FMA upset at KiwiSaver report leak

The Financial Markets Authority is upset at a breach of confidentiality of its report on active and passive management by KiwiSaver providers – and says it may change the way it deals with the sector in future.

Tuesday, July 28th 2020, 6:38AM

Sam Stubbs

It is understood to be “scathing” of active management and concludes that KiwiSaver fees are high by international standards. But it reportedly has not found evidence of so-called active managers delivering more than passive-style investors.

The report is expected to be published next month but summaries and copies of the document are understood to be circulating within the industry.

FMA spokesman Andrew Park said the regulator had written to chief executives of the KiwiSaver providers to express its disappointment at the report, or large parts of it, being shared with the media and reminding them of its expectations for the way it engaged on publishing important reviews.

“The fact that the confidential nature of our interaction was breached will have implications for the way we engage with the sector in future.”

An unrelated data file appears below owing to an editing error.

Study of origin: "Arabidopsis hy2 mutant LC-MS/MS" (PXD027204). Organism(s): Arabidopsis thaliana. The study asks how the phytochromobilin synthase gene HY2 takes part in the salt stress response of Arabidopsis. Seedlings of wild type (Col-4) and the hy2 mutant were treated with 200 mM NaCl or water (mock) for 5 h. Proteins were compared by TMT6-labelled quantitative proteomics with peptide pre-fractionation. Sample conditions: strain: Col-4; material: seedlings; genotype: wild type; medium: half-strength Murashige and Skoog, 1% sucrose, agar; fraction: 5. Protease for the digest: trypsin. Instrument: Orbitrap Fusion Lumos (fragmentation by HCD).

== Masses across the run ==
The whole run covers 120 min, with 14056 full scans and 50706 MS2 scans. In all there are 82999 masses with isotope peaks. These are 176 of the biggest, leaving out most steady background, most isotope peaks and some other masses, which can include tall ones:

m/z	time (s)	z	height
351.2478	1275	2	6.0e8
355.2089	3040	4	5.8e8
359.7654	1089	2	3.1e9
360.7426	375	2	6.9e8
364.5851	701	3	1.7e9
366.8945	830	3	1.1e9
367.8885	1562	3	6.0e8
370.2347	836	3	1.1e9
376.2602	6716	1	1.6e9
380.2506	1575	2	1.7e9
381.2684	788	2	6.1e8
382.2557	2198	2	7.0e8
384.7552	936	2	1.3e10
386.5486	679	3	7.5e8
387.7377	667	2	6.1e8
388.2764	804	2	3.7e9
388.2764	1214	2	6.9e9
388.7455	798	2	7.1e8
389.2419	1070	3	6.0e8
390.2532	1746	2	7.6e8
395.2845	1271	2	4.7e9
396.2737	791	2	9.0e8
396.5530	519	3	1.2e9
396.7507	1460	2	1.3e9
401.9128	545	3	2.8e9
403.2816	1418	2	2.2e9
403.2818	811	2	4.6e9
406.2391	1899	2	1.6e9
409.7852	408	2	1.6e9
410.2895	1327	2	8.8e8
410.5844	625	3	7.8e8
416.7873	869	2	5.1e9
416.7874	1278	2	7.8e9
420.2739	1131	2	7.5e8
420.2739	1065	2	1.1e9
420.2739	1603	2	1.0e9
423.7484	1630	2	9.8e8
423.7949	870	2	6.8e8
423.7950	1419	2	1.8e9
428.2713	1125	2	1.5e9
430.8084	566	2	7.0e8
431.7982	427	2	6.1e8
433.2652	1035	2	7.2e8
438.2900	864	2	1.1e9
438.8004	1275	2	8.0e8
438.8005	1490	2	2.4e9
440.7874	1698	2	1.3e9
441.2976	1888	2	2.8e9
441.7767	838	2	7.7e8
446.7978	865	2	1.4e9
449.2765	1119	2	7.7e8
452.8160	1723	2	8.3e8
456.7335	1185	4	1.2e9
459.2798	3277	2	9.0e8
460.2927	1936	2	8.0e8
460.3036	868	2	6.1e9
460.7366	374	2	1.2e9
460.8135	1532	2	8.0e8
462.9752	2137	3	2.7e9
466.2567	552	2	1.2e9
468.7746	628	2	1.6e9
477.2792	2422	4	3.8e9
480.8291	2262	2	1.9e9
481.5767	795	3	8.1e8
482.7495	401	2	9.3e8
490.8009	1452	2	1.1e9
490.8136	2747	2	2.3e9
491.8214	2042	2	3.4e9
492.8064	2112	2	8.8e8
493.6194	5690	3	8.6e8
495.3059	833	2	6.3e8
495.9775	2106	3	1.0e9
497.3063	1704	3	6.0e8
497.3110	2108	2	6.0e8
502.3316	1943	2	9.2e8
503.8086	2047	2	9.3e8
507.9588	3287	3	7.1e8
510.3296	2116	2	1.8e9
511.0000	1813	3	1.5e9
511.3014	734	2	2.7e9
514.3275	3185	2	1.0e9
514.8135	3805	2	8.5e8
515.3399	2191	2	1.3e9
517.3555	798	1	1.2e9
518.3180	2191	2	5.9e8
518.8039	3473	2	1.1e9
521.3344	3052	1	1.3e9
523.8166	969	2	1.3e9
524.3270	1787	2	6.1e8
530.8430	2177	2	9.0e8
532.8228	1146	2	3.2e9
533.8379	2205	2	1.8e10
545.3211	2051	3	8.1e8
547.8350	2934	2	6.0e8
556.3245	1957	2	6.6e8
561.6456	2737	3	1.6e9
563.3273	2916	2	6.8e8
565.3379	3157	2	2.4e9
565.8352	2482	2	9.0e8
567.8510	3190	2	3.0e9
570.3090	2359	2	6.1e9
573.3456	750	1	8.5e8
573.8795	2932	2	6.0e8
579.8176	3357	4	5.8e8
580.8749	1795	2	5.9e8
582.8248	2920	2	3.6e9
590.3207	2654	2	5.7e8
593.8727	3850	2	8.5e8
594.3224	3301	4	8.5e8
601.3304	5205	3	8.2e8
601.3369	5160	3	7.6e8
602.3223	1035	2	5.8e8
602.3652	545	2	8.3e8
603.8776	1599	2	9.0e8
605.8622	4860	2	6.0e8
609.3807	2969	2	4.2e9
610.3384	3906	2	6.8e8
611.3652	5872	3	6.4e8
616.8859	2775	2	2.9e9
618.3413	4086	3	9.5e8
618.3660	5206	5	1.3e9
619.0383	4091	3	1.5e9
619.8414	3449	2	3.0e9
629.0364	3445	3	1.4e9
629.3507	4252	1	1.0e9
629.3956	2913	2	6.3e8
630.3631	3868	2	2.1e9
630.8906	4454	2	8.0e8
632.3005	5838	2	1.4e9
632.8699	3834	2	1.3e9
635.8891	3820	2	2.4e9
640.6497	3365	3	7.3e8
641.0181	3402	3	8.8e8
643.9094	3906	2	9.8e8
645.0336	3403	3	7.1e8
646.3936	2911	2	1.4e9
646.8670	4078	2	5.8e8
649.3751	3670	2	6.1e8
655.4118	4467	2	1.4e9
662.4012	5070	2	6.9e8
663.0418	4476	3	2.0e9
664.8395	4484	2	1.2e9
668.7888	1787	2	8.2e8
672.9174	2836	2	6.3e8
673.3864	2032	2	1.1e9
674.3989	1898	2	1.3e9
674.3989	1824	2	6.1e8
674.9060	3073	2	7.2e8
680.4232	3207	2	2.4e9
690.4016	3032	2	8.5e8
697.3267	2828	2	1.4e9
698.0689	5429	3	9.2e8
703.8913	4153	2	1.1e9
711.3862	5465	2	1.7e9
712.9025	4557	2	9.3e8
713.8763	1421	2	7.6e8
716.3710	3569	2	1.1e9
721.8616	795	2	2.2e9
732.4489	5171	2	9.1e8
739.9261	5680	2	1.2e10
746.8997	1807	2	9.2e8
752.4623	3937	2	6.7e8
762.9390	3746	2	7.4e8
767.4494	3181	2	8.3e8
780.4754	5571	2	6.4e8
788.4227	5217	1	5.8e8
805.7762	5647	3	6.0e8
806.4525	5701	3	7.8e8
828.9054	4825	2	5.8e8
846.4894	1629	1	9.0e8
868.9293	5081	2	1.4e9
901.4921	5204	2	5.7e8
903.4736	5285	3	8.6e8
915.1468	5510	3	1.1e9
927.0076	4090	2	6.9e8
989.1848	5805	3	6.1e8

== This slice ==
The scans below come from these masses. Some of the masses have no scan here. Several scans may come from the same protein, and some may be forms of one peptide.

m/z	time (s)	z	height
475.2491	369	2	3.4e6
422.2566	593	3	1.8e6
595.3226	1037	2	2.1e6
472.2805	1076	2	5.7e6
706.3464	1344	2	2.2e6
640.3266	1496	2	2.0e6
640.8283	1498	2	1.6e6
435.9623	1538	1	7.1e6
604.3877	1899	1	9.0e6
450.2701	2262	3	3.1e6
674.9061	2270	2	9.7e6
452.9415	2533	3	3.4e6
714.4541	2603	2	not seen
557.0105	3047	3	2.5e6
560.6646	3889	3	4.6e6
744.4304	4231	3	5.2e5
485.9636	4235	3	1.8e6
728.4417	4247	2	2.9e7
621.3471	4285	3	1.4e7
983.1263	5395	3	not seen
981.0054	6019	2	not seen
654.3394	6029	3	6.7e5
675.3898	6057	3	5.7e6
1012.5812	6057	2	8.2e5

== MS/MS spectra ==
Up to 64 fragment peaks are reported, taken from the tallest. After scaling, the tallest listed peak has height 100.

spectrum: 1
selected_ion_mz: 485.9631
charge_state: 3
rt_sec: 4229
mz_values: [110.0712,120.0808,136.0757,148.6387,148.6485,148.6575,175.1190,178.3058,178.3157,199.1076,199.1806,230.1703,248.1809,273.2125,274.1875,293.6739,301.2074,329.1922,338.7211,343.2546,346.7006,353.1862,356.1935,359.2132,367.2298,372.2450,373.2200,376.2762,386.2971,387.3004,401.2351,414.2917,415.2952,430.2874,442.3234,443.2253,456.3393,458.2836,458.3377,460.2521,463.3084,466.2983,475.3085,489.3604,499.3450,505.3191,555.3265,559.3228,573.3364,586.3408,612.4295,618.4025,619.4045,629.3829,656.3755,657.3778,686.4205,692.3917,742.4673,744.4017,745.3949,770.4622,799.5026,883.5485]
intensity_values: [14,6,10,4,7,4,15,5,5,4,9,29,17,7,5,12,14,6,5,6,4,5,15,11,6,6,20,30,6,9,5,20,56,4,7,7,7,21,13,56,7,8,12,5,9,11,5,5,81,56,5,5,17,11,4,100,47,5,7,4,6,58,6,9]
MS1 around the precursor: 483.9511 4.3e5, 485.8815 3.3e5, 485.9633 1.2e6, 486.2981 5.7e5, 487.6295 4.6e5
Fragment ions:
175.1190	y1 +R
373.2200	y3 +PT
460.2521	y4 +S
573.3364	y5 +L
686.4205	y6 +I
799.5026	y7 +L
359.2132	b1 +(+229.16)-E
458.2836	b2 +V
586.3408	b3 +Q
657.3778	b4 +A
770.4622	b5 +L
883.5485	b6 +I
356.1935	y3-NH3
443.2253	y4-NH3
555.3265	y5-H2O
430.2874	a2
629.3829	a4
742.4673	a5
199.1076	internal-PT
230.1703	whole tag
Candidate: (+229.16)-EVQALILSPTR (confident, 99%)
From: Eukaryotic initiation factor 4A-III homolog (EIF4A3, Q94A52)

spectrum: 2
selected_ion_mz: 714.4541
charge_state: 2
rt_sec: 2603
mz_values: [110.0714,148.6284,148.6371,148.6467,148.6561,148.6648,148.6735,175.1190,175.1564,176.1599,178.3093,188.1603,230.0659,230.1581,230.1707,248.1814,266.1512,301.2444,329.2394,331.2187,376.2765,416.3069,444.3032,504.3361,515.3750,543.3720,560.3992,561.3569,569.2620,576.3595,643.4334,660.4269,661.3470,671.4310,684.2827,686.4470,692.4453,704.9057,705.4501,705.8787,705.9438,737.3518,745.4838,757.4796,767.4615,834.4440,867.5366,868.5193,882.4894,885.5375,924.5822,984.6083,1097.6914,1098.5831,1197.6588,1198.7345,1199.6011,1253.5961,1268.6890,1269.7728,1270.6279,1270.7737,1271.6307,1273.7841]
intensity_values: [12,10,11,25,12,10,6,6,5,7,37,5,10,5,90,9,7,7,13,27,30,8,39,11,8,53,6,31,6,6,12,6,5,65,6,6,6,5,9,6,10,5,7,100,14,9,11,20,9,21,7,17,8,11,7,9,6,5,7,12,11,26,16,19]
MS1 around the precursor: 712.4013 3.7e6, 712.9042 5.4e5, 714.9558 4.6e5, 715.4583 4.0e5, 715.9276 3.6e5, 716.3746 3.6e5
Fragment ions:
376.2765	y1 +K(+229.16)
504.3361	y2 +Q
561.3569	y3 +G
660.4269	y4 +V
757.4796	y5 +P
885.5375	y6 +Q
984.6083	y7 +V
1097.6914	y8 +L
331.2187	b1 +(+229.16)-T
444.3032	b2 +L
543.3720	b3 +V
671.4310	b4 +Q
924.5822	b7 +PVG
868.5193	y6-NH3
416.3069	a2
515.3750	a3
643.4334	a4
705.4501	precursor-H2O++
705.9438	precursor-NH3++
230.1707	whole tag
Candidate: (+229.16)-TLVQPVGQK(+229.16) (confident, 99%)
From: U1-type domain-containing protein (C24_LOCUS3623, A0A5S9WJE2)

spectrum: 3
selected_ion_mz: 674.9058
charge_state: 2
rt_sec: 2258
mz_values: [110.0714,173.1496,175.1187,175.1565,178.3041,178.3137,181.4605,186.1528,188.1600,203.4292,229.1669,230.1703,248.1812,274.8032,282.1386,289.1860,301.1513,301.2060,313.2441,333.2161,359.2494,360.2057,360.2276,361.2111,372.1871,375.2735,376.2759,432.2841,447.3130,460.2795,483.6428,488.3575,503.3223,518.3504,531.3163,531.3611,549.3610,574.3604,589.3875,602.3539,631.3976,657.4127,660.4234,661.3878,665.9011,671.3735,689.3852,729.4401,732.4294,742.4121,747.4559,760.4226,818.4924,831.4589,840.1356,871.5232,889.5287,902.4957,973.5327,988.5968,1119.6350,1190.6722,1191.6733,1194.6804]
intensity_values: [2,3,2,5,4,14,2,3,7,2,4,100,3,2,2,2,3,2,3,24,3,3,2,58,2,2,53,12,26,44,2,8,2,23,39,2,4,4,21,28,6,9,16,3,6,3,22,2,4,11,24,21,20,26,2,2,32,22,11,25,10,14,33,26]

Simplicity founder Sam Stubbs said the report was unlikely to make a significant difference in the sector.

He said, “sunlight is always a good idea” but the issues were ones that were already well known and understood by anyone willing to crunch the numbers. “I don’t think it’s going to be earth-shattering.”

It could prompt the trustees and governance structures of corporate superannuation plans and charitable trusts to ask what they were getting for the fees they paid, he said.

The report was commissioned from MyFiduciary and work is understood to have begun on it late last year.

The topic has been of interest to the FMA in recent months – it has indicated it wants to get a clearer picture of the value for money that investors get from their KiwiSaver funds, alongside the fees paid.

At a debate earlier this year, fund managers discussed the moot “passive management gives investors the best outcome”.

Stubbs said passive management was best because it put more money in investors’ pockets. “It’s not that passive investing gives managers the best outcomes, it gives investors the best outcomes. It’s about making money for them. Passive management makes more money.”

But Rebecca Thomas, founder of Mint Asset Management, said managers were fulfilling their fiduciary duties by actively managing. Passive investment was having a detrimental impact on markets, she said, and managers had an obligation to put clients’ interests first. “You can never beat the market with a passive strategy. You can never protect client capital in a falling market, you cannot manage returns relative to risk.”

By audience vote, MC David Boyle declared the active management team the winner.

Tags: Active v Passive FMA KiwiSaver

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